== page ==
It’s not going to work like that for me though. I don’t need to flip the iceberg, I need to not be an iceberg. Duh. You know what an iceberg normally does? It just goes along its merry way, floating through the ocean, soaking up some sun, riding the waves, and generally moving toward warmer waters. And as it does, it gets bopped around, loses a piece here or there, and melts until it’s a harmless nugget called a growler, and eventually it’ll completely melt. It’s still h2o, no matter what it looks like, so to me, melting is fine in this situation. (Note: Climate change & global warming is something I am not ok with – giant glaciers melting and falling into the ocean and such, not cool. Tiny hunk of ice just doing it’s thing, ok.)

In English, what I’m saying is that I’m done fighting and building my big, cold narcolepsy iceberg. Acting like I’m ok and getting better when I’m not (yet) is only more draining for me in the long-term.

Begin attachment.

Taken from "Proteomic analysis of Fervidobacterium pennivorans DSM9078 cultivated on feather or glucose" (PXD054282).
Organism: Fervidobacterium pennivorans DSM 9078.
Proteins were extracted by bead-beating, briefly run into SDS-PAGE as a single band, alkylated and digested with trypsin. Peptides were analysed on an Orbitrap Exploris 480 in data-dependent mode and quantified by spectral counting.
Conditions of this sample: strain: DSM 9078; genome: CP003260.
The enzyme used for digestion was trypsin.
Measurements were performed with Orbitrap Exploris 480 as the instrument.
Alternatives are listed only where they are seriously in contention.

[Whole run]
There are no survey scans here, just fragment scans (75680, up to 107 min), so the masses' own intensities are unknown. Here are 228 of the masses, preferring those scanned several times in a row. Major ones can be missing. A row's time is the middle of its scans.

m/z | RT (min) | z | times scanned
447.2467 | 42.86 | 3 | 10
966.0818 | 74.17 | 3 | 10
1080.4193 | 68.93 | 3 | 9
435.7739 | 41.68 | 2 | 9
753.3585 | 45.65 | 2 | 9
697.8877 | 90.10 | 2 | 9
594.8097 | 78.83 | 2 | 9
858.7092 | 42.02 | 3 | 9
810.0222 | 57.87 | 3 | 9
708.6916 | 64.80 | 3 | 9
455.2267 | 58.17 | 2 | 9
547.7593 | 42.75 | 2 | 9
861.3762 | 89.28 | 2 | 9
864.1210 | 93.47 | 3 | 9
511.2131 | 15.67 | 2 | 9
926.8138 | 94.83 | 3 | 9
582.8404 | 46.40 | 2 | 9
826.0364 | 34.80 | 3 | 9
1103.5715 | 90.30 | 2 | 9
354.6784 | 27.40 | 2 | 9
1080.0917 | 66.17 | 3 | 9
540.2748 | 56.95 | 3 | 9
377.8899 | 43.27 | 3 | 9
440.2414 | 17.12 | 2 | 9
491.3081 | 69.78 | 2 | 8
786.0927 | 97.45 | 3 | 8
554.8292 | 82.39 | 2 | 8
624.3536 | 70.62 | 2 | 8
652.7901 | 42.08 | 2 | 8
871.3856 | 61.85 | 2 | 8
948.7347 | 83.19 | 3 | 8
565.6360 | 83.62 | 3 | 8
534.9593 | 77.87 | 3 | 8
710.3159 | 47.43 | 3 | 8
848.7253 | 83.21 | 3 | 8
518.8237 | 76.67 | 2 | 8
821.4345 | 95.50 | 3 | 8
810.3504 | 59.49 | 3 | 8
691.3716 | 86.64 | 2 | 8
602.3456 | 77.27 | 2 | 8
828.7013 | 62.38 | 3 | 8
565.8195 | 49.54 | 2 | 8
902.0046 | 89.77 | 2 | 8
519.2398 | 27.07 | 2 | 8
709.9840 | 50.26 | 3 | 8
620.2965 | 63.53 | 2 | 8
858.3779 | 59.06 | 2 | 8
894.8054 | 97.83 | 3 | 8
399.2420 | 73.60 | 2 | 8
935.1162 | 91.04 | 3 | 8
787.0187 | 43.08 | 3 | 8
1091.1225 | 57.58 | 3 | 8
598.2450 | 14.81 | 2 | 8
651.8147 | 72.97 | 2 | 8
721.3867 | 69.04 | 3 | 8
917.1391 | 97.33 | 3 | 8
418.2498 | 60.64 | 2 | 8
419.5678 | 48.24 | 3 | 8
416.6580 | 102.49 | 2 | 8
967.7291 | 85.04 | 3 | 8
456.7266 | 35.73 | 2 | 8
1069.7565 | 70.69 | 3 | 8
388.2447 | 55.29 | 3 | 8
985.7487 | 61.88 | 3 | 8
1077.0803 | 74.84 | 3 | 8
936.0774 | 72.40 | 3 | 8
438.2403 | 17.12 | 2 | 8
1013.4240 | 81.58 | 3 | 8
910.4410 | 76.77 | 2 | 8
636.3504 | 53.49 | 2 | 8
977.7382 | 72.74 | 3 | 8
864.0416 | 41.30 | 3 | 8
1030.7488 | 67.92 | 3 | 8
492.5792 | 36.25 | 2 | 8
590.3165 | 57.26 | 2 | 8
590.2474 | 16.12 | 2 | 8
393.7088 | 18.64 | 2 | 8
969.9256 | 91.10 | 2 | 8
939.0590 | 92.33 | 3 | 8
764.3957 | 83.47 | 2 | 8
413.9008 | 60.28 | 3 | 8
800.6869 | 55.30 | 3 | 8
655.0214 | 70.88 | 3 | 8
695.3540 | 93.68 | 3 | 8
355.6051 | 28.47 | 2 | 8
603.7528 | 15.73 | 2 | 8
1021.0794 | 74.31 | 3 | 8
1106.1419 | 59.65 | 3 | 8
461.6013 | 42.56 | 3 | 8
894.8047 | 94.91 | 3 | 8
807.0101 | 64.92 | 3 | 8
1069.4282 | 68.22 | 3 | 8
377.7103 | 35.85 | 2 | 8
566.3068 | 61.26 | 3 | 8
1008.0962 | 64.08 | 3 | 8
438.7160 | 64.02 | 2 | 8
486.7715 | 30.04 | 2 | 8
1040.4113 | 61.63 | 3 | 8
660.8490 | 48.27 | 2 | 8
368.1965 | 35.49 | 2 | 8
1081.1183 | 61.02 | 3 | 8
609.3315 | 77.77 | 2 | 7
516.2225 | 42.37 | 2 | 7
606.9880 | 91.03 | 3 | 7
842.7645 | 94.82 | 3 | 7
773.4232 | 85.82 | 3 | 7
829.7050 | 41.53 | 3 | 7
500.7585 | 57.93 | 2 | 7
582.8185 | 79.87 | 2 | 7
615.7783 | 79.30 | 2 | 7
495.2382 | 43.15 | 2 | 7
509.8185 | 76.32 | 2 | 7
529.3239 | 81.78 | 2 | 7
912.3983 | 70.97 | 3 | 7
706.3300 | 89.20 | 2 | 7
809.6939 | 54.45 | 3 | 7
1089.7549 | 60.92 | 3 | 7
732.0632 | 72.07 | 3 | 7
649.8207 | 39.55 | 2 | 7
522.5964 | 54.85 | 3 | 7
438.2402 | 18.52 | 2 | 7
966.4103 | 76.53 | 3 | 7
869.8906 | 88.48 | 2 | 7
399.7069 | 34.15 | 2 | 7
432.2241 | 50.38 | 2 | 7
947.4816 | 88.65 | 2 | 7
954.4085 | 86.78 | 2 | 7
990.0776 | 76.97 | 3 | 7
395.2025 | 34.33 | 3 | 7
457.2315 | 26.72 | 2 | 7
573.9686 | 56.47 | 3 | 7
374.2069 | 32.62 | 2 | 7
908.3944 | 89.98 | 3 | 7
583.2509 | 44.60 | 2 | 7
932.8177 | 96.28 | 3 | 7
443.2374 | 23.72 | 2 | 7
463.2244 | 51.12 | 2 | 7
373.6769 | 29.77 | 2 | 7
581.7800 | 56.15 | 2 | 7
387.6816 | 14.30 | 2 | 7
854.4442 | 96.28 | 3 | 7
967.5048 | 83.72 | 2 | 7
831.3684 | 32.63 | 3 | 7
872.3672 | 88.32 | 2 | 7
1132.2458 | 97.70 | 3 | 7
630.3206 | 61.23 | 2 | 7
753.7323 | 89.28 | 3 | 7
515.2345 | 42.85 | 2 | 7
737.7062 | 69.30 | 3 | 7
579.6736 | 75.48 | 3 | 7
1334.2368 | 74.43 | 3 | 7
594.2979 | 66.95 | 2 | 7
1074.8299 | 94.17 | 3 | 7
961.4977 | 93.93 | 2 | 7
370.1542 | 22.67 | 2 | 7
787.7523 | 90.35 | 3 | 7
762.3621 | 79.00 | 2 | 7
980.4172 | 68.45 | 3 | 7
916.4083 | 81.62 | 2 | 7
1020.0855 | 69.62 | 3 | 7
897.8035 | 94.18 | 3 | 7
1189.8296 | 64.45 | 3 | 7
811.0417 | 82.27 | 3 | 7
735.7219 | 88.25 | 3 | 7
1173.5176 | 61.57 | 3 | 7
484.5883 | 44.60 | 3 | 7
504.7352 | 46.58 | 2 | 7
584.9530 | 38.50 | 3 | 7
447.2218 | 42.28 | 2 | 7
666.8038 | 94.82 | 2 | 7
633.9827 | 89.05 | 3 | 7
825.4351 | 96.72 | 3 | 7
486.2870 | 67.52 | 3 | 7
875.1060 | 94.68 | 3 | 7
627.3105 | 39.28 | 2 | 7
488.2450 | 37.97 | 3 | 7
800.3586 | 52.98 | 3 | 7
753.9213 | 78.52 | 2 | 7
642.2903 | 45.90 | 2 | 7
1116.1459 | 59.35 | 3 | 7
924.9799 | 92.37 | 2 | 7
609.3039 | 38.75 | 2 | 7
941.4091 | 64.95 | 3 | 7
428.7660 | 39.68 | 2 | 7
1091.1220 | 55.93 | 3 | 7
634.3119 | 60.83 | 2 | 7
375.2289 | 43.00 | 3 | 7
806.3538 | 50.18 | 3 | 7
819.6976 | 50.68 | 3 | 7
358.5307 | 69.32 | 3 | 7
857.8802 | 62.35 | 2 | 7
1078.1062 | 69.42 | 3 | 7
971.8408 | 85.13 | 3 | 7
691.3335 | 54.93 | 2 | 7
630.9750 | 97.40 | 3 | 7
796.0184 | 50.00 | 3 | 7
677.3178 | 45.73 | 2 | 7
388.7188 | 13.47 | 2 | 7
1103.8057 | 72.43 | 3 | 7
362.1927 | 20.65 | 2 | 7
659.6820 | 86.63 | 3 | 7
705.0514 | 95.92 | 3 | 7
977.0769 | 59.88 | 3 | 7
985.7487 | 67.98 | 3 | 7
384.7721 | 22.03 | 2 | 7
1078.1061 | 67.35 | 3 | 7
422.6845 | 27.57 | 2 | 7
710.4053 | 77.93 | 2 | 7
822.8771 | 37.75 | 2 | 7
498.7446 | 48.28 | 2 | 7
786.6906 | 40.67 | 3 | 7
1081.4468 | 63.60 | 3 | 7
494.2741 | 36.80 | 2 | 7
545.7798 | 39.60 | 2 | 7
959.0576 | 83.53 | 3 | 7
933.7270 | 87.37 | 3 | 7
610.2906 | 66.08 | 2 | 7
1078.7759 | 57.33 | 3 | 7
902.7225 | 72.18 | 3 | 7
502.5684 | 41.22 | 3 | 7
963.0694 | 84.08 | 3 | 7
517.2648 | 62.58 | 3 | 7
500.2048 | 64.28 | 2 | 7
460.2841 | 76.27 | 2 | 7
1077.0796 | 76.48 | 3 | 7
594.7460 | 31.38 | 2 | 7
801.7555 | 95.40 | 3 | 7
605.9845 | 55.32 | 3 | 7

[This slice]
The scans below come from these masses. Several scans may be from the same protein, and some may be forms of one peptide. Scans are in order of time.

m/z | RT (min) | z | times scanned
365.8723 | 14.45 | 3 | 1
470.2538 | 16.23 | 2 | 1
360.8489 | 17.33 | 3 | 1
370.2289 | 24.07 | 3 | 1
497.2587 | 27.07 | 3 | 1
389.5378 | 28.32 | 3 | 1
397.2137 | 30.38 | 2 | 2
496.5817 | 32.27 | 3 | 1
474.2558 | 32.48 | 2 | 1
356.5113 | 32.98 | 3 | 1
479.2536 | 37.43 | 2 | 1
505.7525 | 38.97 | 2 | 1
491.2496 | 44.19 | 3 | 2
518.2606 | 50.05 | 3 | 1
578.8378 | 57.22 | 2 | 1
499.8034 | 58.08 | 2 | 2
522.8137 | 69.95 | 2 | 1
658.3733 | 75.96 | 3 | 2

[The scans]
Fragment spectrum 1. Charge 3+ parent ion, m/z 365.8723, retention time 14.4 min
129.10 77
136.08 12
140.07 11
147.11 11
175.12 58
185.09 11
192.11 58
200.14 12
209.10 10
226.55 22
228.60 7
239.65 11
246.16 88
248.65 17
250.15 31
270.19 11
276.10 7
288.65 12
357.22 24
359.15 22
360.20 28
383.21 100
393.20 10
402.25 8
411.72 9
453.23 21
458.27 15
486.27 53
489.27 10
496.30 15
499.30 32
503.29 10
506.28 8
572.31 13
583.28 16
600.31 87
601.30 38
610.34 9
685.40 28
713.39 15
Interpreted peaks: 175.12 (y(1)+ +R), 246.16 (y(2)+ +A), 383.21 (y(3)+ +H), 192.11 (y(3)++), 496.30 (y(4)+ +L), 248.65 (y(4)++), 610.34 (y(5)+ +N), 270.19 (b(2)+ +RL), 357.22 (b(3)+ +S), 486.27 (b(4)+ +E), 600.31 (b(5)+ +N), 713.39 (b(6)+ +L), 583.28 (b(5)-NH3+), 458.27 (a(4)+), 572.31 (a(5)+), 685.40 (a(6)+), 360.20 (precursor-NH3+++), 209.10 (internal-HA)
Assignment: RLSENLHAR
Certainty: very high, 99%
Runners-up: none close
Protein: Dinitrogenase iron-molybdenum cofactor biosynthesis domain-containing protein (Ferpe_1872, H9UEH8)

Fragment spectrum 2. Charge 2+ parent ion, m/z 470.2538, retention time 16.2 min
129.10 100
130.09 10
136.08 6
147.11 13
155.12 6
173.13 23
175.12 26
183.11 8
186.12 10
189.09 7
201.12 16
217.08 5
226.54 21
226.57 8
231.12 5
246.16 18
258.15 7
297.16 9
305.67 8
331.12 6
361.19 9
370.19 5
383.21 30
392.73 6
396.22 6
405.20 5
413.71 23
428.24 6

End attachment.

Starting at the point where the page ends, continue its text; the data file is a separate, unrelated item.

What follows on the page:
Tropical paradise with turtles:
Probably won’t end up in Hawaii, but go big or go home, eh?

I mean, I’m trying to undo over 2 years of chronic sleep deprivation, so that requires some patience. But instead of putting up the facade I’ve perfected, I’m finally allowing myself to just be “sick.” Of course, there are instances where this isn’t feasible, but for the most part, I’ll feel what I feel. It’s not going to be easy, because I am normally a very active and on-the-go kinda gal, but the truth is that I am a whole lot of tired, a whole lot of time. I’m going to try and think of this time like I’m stopping to smell the roses (or, take a nap at the roses, whatever), see what opportunities I can find with my slow journey, and trust that the current is moving me toward warmer waters.

4 thoughts on “Chronic illness and icebergs

  1. SSRIs (a class of antidepressant) have decreased cataplexy a lot for me. My knees may buckle, but I don’t collapse. Wellbutrin (another kind of antidepressant) helps with cataplexy and gives me a little more energy without increasing stimulants.


    1. To answer both of your comments – this was partially about something that happened in February, when I was ( briefly) taken off of the antidepressant I’d been taking for cataplexy. Not a good move, and have since changed that. To the question, while I’d rather not say if I am or not, I will say that I’ve heard this as well. From what I’ve gathered so far, it also takes anywhere from 2 – 6 months to really know if it’s going to make a difference for you. Do you mind me asking if you also have narcolepsy?